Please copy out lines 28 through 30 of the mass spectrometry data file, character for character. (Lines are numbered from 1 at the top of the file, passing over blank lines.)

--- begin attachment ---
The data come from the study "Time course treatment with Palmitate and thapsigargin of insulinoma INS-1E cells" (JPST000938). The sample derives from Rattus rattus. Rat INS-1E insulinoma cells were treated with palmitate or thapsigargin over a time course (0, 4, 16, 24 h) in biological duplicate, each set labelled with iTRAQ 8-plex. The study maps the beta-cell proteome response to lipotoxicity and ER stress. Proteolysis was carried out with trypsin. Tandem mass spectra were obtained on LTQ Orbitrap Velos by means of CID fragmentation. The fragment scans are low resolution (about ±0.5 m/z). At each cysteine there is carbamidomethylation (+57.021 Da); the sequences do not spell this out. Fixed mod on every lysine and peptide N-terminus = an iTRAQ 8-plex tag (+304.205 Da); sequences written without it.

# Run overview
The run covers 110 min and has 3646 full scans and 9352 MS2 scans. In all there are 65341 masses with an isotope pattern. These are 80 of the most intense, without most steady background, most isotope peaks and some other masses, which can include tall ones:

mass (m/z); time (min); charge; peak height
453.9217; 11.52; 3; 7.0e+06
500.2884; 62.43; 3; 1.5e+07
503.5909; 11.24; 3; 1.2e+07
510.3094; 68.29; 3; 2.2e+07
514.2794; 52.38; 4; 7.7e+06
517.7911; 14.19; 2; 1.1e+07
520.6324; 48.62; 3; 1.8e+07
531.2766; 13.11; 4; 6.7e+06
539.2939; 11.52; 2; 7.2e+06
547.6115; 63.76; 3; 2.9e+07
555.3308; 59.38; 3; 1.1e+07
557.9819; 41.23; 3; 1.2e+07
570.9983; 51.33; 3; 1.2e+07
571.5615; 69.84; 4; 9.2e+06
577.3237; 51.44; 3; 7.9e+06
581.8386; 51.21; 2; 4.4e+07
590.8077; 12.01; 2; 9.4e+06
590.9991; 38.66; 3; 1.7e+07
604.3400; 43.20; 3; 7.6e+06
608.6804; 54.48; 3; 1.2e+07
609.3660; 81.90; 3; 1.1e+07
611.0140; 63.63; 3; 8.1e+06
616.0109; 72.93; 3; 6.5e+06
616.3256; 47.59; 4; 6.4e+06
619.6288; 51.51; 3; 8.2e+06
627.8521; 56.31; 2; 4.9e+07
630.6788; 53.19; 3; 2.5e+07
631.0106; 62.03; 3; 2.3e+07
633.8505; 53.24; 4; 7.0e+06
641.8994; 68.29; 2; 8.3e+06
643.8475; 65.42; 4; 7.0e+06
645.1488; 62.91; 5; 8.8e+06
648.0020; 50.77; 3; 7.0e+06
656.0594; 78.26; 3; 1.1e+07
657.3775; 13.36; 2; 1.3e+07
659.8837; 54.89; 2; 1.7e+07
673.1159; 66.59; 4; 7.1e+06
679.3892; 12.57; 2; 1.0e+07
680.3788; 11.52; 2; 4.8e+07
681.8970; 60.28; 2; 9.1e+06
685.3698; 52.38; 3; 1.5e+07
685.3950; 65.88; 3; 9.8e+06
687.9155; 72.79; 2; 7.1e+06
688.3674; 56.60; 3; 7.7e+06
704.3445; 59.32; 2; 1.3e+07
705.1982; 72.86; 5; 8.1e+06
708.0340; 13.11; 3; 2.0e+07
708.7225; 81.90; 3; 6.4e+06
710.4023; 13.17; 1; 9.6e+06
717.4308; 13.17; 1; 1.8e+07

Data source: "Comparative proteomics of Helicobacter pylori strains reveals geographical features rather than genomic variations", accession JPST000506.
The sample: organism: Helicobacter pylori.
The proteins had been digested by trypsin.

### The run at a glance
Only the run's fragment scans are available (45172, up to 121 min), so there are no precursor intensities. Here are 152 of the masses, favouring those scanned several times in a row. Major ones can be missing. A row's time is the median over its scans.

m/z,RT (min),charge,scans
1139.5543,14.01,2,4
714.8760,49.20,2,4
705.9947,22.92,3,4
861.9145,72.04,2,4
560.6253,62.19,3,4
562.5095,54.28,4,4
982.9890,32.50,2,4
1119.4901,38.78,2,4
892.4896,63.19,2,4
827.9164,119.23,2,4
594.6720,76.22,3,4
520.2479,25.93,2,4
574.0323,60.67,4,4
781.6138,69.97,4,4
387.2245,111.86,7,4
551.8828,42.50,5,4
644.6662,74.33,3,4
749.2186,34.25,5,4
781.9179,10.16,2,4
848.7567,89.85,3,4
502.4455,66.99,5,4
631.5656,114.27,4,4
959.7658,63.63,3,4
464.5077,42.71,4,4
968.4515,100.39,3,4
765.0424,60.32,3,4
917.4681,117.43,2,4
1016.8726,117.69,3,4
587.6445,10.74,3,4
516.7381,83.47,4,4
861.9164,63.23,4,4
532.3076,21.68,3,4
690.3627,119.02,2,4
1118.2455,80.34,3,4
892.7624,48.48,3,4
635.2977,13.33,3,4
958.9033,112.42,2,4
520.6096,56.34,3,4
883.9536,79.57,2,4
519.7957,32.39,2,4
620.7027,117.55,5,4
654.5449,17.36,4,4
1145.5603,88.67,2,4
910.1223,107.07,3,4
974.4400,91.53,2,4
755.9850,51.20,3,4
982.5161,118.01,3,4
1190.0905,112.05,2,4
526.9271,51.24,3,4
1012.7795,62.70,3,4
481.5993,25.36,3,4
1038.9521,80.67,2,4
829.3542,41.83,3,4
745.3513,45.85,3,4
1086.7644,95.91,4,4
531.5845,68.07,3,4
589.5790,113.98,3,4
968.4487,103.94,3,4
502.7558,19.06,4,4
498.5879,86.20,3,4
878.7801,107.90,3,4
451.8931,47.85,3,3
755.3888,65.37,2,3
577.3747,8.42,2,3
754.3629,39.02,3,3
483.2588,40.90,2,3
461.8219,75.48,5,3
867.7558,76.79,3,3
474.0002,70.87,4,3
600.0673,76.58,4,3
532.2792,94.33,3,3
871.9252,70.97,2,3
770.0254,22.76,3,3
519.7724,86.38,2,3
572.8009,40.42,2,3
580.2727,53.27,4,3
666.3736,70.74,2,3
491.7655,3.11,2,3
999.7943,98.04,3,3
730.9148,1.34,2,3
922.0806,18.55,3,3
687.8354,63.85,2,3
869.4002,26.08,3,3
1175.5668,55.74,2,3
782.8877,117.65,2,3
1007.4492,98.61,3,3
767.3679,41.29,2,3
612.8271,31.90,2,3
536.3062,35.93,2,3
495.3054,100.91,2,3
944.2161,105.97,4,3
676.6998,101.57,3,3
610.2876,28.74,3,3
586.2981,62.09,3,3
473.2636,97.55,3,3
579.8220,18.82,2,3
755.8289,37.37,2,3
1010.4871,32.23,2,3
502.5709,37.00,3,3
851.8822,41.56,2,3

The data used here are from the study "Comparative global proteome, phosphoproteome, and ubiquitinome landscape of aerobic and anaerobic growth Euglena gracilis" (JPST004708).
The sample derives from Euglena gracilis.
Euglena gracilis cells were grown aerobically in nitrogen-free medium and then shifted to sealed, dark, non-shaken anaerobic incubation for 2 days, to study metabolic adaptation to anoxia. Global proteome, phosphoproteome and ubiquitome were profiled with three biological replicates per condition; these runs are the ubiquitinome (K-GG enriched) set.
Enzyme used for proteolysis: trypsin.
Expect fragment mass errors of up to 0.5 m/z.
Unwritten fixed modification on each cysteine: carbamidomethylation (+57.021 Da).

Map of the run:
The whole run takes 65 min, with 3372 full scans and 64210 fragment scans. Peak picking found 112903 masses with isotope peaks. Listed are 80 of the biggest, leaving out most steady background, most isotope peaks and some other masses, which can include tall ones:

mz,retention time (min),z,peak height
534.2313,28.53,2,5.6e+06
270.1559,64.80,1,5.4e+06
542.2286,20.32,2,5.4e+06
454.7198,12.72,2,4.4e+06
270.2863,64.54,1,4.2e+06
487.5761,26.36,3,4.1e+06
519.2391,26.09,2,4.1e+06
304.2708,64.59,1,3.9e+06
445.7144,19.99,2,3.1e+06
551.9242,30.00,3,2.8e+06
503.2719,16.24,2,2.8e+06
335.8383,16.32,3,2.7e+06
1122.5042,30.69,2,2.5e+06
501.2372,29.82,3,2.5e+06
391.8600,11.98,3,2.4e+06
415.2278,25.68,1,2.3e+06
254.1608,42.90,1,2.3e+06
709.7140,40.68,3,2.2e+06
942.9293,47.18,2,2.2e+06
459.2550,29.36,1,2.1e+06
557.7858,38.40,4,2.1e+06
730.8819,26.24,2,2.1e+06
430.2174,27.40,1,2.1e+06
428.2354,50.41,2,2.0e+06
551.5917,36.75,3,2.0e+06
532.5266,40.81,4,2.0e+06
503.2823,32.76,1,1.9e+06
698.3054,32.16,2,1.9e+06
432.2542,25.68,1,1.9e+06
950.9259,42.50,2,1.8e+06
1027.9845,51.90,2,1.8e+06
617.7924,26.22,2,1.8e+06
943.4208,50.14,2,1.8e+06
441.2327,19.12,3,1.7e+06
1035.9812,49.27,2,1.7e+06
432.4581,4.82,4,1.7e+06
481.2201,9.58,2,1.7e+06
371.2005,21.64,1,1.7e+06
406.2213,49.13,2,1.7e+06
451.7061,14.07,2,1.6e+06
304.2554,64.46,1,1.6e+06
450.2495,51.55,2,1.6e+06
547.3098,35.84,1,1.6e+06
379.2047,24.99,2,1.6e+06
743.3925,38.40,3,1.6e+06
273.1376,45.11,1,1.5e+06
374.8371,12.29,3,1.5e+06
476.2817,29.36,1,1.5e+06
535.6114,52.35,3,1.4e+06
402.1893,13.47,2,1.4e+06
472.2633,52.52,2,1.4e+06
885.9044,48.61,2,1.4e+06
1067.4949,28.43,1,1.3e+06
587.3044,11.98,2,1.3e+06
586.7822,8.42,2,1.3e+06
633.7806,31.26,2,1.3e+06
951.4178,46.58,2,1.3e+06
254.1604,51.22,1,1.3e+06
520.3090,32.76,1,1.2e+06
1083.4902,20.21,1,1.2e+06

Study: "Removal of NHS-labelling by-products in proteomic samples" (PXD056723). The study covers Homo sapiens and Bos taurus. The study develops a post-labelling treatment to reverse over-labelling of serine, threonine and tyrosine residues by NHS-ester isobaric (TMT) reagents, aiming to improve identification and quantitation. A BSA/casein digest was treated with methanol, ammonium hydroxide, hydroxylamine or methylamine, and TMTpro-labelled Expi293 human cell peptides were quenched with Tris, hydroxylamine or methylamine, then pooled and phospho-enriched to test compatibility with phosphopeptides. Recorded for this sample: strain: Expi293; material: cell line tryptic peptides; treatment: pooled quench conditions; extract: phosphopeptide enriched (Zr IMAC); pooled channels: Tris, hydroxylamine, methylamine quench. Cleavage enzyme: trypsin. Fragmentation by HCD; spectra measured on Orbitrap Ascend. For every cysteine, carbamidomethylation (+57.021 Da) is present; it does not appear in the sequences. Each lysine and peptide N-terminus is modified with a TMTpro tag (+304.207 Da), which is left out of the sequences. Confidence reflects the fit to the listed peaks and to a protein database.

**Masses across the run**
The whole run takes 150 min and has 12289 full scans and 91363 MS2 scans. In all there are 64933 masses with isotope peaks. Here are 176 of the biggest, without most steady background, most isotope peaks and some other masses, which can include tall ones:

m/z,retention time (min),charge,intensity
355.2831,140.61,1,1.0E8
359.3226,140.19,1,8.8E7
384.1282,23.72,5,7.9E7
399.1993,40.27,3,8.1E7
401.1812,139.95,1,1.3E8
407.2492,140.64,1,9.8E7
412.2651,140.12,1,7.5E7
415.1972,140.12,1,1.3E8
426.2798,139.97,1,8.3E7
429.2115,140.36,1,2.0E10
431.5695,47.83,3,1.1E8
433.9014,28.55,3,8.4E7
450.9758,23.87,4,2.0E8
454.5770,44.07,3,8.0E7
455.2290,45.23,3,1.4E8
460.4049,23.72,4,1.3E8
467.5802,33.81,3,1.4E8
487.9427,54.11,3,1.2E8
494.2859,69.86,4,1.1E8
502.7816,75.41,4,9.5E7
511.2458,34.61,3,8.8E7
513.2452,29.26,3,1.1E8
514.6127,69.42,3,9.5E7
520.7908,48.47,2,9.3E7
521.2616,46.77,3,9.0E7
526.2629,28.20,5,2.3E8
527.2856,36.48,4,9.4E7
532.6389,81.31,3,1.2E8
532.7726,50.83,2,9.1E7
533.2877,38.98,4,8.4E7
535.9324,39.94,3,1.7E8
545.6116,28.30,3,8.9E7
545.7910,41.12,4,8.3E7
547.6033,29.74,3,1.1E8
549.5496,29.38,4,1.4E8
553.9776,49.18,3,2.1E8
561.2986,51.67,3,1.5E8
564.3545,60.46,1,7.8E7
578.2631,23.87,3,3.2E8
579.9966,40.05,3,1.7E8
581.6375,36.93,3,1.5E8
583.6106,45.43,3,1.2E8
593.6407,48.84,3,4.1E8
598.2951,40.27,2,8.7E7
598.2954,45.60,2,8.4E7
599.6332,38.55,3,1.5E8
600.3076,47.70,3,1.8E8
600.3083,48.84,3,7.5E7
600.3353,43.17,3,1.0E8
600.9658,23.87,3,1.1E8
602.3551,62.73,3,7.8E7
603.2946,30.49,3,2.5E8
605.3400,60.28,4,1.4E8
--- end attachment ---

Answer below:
616.3256; 47.59; 4; 6.4e+06
619.6288; 51.51; 3; 8.2e+06
627.8521; 56.31; 2; 4.9e+07